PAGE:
I get my wife to help me out with her hot glue gun (that thing scares me!)
and have had consistently good results. My last project was a big rack for
my fishing rods and I used about 8 feet of 1/2" wide felt: She shot the glue
and I pressed down the felt.
How about posting some pictures of your rod rack in the binaries group,
Gary. I'm still casually looking for a solution for storing about a dozen
rods on a wall in the space about 2 1/2 feet wide. I'd be interested to see
what you've put together.
I'm flattered, but it's nothing fancy.... Basic pine with half-lap joinery.
I had to go with mounting it on the roof because I have a lot of fly rods
and, with sticks ranging from 9 thru 14 feet, standing 'em up isn't an
When I build my "I Love Me" room, I'll construct some sort of a rack that
will hold the rods at an angle so they can be displayed on the wall.
Here's a link to some photos I posted:
That works. I've even thought of the exact same scheme for my garage, which
is where all of my rods hang right now. I was thinking of hinging one end
because the ceiling is high and I'd need a ladder every time I went to grab
a rod or put one away. Right now they are just hung on peg board by a
passage door and I kind of like them there, but they're not as well secured
on the pegs as I'd like them to be. I'm thinking of a half-round scheme
that might either allow me two rows of rods (one inside the other), or an
alternating upright/upside down configuration so that I could get more rods
into the same space without reels interfering with each other. I keep
thinking about buying a couple or a few of those rubber rod holds you can
buy at Wal Mart and securing them to what I construct, so that the rods are
really gripped nicely.
My fly rods are both 8 footers so they're not much of a length problem, and
my ultra light is a single piece 4 1/2 footer so it's about the same size.
The rest are mostly 6 foot two piece rods that I always breakdown and store
within themselves (in the eyelets with a piece of velcro around the butt),
and there's one 10 foot noodle rod that breaks down, but is still long when
Maybe soon(?) I'll get around to knocking something together. I've been
promising myself to do this forever, so I guess I should get around to it.
If so, I'll post a picture in the binaries group.
Looking forward to seeing what you come up with, Mike: Mine is only a
temporary solution (until I build my "I Love Me" room, at the latest (grin))
and I am already trying to dream up something that's just as functional as
this one but more decorative.
Interestingly, I didn't put a ton of thought into the number of holes, but
just spaced them far enough apart such that I *thought* there'd be room for
rods to be stored side-by-side with reels on 'em. 2 problems: I only
condsidered fly reels when I came up with the spacing (my spin rods don't
fit), and I mounted the rack at one end of the room so I can't set 'em up
there in an alternating (head/toe/head/toe) manner.
Another boo-boo: I guessed at the number of holes to drill and was quite
happy when I tossed my rods up there. Then, as I walked around the house and
started adding more rods in various stages of construction (I build my own
fly rods) as I found them tucked here 'n' there, I quickly ran out of
room... Oh MY! Not only do I need a bigger rack, but I may also have to seek
professional help for this apparent addiction....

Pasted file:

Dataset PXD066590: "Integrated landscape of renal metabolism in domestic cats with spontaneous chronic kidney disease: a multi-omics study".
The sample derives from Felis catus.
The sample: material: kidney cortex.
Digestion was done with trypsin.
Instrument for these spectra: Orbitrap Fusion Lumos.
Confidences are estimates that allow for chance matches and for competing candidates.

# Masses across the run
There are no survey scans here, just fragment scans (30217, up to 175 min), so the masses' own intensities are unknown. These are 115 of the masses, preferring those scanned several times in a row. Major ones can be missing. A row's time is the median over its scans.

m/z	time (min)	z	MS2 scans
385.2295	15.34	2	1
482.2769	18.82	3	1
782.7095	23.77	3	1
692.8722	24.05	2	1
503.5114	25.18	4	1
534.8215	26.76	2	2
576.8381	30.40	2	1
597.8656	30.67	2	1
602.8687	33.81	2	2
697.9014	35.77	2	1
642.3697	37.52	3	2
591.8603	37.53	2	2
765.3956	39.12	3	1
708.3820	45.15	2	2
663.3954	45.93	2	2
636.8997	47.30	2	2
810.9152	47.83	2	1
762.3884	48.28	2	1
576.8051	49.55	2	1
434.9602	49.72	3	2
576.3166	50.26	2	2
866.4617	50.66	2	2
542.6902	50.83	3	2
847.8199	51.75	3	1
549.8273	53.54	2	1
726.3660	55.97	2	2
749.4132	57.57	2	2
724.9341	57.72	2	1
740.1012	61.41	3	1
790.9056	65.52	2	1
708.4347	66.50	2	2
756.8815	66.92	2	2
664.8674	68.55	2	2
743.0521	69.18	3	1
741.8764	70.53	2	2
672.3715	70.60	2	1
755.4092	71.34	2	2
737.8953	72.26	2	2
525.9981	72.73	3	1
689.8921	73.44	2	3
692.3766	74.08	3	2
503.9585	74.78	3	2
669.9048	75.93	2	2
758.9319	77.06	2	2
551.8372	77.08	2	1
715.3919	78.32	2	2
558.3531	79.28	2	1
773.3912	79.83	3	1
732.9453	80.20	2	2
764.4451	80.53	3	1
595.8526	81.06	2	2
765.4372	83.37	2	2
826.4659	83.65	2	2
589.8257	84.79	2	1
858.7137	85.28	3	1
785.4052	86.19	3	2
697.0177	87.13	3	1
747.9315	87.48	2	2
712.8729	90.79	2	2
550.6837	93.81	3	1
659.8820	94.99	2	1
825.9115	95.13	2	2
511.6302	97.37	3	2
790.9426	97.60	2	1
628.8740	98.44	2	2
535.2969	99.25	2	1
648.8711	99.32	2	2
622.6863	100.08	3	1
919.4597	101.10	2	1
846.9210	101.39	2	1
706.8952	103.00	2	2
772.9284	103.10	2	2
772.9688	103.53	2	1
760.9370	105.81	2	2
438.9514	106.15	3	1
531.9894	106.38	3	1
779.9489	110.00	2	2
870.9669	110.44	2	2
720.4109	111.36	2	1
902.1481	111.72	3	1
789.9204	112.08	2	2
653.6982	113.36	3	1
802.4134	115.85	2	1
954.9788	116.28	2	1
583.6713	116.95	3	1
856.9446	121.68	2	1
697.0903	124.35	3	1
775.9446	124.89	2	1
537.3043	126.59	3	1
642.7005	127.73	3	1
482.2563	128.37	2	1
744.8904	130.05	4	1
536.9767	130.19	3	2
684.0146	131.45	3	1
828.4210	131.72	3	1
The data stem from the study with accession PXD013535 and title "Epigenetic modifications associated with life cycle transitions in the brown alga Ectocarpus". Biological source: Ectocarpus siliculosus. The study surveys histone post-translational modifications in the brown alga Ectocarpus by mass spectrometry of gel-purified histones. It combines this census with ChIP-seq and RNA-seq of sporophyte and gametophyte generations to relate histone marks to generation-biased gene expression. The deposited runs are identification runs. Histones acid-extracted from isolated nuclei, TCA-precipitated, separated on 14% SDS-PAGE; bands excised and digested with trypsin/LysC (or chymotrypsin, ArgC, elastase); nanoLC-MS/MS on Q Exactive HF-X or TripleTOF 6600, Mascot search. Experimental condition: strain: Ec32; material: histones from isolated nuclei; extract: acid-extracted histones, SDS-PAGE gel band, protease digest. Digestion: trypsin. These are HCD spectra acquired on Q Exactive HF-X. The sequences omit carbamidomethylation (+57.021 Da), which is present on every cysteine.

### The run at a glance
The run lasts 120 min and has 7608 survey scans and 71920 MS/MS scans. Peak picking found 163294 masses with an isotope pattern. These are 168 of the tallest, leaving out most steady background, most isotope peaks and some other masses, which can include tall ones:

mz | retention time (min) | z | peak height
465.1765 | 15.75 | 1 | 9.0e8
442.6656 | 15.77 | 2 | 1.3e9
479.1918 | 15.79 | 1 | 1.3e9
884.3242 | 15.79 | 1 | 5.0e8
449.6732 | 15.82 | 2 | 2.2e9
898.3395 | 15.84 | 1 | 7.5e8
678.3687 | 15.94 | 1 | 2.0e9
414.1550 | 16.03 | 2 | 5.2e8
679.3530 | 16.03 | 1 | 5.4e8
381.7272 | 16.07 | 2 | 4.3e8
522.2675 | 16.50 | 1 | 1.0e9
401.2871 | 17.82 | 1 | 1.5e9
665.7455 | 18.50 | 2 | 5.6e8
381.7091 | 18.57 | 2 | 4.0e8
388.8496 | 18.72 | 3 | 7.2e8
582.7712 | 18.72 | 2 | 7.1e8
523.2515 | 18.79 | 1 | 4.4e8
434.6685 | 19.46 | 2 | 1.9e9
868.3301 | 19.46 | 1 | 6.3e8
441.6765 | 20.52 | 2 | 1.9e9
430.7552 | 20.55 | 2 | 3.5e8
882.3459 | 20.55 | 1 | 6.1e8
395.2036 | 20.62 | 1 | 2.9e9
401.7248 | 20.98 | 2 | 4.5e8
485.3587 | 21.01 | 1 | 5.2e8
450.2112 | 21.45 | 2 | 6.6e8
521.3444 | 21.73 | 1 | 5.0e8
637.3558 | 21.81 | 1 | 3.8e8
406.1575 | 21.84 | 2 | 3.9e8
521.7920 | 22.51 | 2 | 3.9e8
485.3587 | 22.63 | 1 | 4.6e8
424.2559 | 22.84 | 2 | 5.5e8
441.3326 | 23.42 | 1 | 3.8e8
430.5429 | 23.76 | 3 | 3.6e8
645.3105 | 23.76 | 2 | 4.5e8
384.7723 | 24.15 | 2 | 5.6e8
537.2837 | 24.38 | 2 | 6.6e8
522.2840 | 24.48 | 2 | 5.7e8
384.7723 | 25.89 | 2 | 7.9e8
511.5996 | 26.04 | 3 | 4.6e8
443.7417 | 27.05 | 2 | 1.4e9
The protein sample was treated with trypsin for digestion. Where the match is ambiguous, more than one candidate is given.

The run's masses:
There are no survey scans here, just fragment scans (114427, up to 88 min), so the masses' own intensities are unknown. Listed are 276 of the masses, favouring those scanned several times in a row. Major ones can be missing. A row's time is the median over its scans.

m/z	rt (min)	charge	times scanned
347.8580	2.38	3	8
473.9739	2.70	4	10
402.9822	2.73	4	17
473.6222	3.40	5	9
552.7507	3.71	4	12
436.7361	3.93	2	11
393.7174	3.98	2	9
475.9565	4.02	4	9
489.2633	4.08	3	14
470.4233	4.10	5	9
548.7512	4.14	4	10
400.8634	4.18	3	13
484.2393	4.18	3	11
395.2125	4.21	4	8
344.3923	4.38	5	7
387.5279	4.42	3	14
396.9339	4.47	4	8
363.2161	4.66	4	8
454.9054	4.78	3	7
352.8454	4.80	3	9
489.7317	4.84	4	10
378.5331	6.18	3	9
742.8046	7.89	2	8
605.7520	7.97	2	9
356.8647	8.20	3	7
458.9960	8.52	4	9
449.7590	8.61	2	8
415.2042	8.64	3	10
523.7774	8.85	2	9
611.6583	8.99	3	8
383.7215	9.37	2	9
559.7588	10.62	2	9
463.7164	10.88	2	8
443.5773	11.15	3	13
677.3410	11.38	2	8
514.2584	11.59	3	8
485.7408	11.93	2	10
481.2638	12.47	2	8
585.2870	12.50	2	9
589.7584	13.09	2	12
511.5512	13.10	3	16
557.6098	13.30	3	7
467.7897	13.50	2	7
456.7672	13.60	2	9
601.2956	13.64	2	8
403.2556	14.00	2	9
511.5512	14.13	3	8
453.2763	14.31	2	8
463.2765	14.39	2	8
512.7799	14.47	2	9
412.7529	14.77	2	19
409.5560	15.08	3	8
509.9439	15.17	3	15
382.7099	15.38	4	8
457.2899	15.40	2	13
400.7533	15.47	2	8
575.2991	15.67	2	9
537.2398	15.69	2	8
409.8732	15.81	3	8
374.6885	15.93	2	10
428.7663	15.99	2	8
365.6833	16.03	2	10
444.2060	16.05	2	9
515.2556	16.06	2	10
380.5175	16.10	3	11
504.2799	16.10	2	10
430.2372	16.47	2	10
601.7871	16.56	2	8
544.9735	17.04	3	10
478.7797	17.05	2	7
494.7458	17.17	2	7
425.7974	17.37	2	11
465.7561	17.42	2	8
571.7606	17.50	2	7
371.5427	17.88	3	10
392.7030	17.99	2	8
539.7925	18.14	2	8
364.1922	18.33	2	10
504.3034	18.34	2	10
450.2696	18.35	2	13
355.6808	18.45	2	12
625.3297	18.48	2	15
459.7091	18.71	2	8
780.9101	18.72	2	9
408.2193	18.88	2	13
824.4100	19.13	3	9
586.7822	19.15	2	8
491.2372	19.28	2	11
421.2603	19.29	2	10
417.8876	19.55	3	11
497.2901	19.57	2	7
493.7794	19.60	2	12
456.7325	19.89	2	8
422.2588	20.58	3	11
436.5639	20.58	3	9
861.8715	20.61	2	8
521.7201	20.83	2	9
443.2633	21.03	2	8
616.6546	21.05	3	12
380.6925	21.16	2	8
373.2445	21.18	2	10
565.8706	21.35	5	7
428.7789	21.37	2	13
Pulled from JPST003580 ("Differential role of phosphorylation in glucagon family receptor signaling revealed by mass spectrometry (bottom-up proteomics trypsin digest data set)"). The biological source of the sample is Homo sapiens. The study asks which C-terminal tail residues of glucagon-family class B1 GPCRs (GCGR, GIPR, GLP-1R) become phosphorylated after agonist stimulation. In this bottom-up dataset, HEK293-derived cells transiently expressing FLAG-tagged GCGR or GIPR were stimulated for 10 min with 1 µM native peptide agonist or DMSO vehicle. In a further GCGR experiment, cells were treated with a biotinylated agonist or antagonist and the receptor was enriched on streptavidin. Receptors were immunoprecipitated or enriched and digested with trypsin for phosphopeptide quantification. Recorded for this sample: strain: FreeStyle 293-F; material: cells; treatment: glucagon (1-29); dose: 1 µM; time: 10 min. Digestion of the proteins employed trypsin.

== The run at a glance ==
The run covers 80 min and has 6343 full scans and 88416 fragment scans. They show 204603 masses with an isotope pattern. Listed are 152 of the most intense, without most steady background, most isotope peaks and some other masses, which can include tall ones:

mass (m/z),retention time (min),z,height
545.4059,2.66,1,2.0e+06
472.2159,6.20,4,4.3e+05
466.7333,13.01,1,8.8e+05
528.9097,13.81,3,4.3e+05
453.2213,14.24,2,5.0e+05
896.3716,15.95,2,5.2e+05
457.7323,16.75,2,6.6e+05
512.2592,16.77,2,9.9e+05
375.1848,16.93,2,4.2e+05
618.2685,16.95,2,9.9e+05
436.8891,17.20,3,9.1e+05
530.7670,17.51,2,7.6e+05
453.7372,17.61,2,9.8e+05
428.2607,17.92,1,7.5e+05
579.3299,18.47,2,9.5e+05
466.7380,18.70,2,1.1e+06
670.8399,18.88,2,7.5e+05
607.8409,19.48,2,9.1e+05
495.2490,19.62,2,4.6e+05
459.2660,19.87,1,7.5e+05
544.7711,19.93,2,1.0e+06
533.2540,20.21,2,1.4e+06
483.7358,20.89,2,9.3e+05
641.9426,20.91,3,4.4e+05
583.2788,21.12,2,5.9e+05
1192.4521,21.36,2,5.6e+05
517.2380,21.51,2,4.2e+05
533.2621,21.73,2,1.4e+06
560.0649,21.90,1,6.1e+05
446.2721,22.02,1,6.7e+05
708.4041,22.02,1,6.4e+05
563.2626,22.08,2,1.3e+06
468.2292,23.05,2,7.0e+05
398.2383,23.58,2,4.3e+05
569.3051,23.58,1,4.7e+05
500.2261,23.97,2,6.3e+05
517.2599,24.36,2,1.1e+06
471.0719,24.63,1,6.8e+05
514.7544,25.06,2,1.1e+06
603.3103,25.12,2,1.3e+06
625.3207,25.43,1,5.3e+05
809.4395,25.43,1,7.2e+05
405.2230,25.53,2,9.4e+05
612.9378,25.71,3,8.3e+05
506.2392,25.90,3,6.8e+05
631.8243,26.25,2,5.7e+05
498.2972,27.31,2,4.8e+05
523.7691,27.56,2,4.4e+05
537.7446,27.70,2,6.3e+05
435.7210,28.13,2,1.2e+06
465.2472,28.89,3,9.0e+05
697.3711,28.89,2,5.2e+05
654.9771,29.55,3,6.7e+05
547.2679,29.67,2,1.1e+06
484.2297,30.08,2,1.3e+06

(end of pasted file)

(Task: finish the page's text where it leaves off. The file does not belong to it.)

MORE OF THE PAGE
As another temporary solution, I'm going to add another set of holders
(maybe 12" shorter) above the current ones. So, I'll go from this (end
(gee, I hope the news service keeps all those spaces in there!)
Go to the local craft shop and get a bottle of aleines(sp) tacky glue (looks
like white glue) it will hold felt to wood very well. I have used it on
several hundred items and have not had a failure yet. Also you might try 3m
spray adhesive it will work as long as you don't get it near turpentine.
John B wrote:
> I'm making a guitar stand and want to glue felt to the wood where the
> touches the stand.
You want what is known in the trade as "mole skin".
Felt with adhesive applied and then the adhesive is covered with a peel
away paper covering.
I just lined a drawer with felt last weekend. Used some Elmer's spray
adhesive. Forget the actual name but it WAS Elmer's and advertised that
it was good for fabrics, etc. and had high tack and low penetration into
Cut and dry fit carefully before spraying and then use some blue tape to
mask the areas you don't want sprayed and go for it. Worked like a
charm for me. You sure don't need much of it to do the job.
As others suggested, spray adhesive. PVA (white) glue is good too but
don't put the felt on while it is wet else it can soak through the
felt...put a heavy coat on the wood, let it dry then iron on the felt
with an iron set to "hot".
John you should try a glue used for almost 100 years in the shoe
industry! It is called "BARGE CEMENT". It is used to glue soles on to
shoes and liners inside leather shoes. It works on many different
materials and permanately bonds dissimilar items. A bit hard to find
but if you have an "oldtimer" shoe repair store they should carry it!
Without being too forward I also carry it on my website in a small 2
oz. tube, (I manufacture various handtools and accessories for
woodworking and old lathes and this glue is used to bond the ends of
the leather belts used to power these older machines so you know it has
to be good stuff!).
HomeOwnersHub.com is a website for homeowners and building and maintenance pros. It is not affiliated with any of the manufacturers or service providers discussed here.
All logos and trade names are the property of their respective owners.